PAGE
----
Development of Information Navigation Service Based on Classification Schemes
Pavel Shapkin
MEPhI, Kashirskoe Shosse, 31, Moscow, Russia
Alexander Shapkin
VINITI, Usievicha, 20, Moscow, Russia
Keywords: Classification schemes, classification scheme mapping, information search, XML web services, Semantic
Abstract: Internet allows accessing large document databases contained in different information centres across the
world. Each database has its own search engine which is based on an index or classification scheme. Prob-
lems occur when a user tries to search different databases at once: different databases use different classifi-
cation schemes. This article describes a classification scheme mapping service which is useful in integration
of different databases in one search engine.
Many information centers in the world are process-
ing scientific information. As an example of these
centers we can consider CAS, BIOSYS, Medline,
ISI etc. In Russia the All-Russian Scientific and
Technical Information Institute of Russian Academy
of Sciences (VINITI) is such center. Each centre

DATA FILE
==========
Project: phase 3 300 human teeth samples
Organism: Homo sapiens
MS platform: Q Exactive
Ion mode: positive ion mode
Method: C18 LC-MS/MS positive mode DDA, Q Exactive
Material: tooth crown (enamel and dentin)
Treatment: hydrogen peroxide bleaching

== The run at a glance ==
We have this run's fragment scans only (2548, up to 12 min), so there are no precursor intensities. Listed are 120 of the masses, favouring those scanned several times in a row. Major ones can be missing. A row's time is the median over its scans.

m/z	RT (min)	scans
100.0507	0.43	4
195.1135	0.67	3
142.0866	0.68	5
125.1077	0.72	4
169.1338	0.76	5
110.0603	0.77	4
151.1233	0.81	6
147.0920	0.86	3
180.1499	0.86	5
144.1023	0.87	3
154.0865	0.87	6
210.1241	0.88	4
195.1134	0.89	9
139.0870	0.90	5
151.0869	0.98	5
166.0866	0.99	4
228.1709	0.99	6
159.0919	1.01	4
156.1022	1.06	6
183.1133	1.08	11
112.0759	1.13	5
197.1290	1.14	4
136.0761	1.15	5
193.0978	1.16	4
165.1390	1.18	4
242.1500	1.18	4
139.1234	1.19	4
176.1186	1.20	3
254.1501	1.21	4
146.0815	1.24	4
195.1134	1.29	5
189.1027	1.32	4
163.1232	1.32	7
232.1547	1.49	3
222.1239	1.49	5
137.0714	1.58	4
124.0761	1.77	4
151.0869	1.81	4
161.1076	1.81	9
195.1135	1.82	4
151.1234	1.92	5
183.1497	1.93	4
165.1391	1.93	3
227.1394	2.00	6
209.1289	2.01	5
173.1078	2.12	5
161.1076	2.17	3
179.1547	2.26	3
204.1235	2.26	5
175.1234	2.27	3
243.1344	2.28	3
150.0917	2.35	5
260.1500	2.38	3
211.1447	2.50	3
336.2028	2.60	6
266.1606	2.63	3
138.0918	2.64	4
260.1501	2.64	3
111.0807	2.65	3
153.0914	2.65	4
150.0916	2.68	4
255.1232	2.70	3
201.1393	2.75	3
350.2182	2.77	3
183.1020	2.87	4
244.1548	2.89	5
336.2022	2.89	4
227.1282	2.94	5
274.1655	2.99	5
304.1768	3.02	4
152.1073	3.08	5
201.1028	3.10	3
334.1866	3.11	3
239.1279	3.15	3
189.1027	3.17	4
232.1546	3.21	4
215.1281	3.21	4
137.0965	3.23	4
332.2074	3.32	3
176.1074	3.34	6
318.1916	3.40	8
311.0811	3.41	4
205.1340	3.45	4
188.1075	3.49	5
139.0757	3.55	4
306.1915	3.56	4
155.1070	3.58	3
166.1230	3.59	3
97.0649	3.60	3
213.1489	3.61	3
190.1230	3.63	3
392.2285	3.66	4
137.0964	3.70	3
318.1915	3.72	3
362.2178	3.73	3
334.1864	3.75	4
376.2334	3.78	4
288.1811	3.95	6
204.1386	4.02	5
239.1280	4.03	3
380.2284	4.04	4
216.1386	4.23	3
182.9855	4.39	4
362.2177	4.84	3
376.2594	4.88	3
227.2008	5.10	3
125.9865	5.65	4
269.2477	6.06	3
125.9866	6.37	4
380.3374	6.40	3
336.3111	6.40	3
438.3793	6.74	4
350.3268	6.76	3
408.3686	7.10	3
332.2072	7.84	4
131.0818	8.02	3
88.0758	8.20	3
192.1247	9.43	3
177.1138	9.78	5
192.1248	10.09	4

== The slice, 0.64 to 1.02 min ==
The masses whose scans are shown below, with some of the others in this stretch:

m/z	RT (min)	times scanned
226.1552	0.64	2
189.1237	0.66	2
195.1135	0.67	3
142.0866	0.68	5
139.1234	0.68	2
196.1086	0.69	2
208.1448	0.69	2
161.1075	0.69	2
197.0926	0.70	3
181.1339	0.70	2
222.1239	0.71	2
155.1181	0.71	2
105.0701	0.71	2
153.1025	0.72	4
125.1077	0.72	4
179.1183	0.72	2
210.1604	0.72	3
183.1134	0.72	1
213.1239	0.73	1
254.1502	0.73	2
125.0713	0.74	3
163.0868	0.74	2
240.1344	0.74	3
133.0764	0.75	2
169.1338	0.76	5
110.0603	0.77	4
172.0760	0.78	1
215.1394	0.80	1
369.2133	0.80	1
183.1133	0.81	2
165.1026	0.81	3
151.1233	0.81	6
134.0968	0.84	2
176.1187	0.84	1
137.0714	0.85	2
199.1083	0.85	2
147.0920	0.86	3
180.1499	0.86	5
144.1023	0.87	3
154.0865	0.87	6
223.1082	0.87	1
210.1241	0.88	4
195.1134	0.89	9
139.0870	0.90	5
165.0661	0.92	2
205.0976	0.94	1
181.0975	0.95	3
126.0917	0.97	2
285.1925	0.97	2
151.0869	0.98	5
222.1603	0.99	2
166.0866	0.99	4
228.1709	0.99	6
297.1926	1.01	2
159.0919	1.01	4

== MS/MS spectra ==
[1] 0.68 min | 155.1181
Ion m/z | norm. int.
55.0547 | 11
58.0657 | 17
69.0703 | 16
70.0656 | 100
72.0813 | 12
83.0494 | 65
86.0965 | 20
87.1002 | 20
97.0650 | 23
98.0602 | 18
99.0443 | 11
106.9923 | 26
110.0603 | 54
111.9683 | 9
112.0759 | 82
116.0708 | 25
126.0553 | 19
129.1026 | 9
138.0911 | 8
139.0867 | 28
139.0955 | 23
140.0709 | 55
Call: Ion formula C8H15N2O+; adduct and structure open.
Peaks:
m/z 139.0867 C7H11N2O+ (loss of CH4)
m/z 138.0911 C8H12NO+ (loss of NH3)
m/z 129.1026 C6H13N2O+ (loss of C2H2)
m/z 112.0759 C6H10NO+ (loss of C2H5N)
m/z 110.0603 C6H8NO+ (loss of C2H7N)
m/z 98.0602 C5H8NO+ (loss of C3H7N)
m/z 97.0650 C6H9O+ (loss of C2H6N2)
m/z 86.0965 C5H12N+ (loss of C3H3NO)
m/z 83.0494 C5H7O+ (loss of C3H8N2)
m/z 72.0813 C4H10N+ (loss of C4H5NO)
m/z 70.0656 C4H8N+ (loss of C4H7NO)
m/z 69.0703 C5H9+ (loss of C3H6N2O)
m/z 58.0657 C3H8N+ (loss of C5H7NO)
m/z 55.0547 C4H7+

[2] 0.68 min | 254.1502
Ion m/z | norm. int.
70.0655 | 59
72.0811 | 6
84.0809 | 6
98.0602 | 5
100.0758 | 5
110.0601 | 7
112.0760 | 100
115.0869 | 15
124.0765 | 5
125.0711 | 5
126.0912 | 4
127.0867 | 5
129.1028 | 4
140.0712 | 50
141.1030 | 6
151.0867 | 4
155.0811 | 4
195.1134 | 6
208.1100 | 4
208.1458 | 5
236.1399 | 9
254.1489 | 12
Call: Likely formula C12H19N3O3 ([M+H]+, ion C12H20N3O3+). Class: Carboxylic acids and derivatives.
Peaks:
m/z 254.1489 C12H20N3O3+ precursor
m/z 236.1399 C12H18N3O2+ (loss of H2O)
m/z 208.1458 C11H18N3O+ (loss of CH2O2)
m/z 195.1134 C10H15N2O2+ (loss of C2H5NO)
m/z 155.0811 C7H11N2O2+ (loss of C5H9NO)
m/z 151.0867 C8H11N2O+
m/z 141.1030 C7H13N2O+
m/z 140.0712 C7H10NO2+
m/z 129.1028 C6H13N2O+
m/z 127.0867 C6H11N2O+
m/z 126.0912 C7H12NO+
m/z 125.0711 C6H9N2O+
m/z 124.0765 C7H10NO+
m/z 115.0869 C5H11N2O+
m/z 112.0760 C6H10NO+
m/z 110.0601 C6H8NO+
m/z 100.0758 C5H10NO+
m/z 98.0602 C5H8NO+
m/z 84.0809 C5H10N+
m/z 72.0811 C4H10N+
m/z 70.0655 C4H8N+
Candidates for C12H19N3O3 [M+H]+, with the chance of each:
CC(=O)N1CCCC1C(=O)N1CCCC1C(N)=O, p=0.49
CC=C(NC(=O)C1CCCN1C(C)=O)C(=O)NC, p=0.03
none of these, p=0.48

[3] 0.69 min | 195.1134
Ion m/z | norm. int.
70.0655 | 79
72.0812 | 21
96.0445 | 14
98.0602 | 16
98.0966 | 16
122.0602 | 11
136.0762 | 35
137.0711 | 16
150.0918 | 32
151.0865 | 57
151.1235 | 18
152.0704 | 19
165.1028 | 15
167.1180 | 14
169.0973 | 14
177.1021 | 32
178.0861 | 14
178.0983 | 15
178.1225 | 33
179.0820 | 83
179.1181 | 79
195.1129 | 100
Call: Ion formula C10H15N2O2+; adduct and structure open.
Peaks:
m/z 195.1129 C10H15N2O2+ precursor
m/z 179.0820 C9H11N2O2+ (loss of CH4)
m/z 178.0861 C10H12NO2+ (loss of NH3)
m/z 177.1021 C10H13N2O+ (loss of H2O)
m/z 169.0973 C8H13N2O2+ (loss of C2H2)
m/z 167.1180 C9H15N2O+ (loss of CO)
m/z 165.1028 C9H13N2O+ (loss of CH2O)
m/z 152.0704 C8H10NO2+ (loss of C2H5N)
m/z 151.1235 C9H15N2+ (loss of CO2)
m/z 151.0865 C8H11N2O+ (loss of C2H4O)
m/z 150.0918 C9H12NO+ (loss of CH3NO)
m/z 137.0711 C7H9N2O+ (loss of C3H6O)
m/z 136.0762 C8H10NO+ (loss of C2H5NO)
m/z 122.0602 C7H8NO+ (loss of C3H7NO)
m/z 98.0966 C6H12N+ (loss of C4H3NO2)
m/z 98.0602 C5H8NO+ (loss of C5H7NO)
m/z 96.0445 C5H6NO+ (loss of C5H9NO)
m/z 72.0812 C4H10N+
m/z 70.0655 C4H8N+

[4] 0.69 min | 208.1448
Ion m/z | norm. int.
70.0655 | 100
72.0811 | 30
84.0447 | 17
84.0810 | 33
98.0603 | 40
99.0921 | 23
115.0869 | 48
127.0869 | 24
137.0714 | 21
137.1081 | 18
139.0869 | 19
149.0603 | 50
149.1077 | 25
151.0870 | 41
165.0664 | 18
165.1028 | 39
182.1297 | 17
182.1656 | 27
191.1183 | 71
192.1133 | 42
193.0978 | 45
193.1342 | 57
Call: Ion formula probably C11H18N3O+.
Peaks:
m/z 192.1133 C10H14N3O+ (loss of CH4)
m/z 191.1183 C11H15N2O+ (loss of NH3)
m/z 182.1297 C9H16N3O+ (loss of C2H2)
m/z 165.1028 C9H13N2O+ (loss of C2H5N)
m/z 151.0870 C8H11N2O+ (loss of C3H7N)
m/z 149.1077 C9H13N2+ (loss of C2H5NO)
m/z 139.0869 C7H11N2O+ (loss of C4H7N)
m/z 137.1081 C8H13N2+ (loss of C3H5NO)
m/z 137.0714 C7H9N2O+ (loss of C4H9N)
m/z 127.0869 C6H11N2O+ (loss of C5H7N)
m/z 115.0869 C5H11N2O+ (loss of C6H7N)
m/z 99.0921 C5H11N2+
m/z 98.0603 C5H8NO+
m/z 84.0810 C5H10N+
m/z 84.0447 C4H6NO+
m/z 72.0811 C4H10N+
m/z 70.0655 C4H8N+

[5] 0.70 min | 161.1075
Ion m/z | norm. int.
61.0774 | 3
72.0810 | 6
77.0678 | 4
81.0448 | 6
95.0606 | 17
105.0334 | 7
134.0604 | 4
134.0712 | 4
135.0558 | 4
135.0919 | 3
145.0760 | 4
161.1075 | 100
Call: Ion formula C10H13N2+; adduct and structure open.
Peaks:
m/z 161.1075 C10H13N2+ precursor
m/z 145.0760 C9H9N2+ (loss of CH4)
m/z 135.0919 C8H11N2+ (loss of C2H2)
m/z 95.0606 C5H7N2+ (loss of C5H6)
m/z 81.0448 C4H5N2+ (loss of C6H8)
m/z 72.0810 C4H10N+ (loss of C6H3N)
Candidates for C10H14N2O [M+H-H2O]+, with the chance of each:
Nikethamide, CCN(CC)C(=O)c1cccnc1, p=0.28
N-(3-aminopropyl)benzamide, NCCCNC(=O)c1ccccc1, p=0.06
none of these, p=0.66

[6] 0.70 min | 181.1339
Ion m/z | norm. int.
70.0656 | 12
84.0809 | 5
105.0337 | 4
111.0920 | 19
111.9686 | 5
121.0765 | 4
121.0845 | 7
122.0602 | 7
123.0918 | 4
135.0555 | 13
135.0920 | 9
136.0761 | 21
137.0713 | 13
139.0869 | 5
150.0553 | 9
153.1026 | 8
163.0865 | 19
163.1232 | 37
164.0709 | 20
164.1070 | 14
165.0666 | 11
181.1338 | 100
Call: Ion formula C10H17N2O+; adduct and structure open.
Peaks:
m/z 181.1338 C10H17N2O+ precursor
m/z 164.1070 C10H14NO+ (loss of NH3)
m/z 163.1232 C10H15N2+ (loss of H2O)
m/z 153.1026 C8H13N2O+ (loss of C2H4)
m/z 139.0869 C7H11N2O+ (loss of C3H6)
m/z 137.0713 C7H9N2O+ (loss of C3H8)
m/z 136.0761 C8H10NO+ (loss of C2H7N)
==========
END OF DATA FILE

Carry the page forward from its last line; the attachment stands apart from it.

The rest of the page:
contains large amount of scientific information in
form of document databases. Each centre creates an
index of the documents based on a classification
scheme, e. g. Universal Decimal Classification
(UDC) or Mathematics Subject Classification
(MSC). By means of this classification scheme users
can search documents in database (Batty, 1998;
Gilyarevsky, 1971). But if a search involves differ-
ent databases simultaneously, problems occur: dif-
ferent information centers use different classification
Nevertheless problem of searching different da-
tabases at once becomes more and more actual be-
cause of expansion of Internet, which connects dif-
ferent information centers in one worldwide network
(Clarke, 2000). In order to give users an opportunity
to search different document databases at once we
need a public resource which can provide a service
for converting concepts from one classification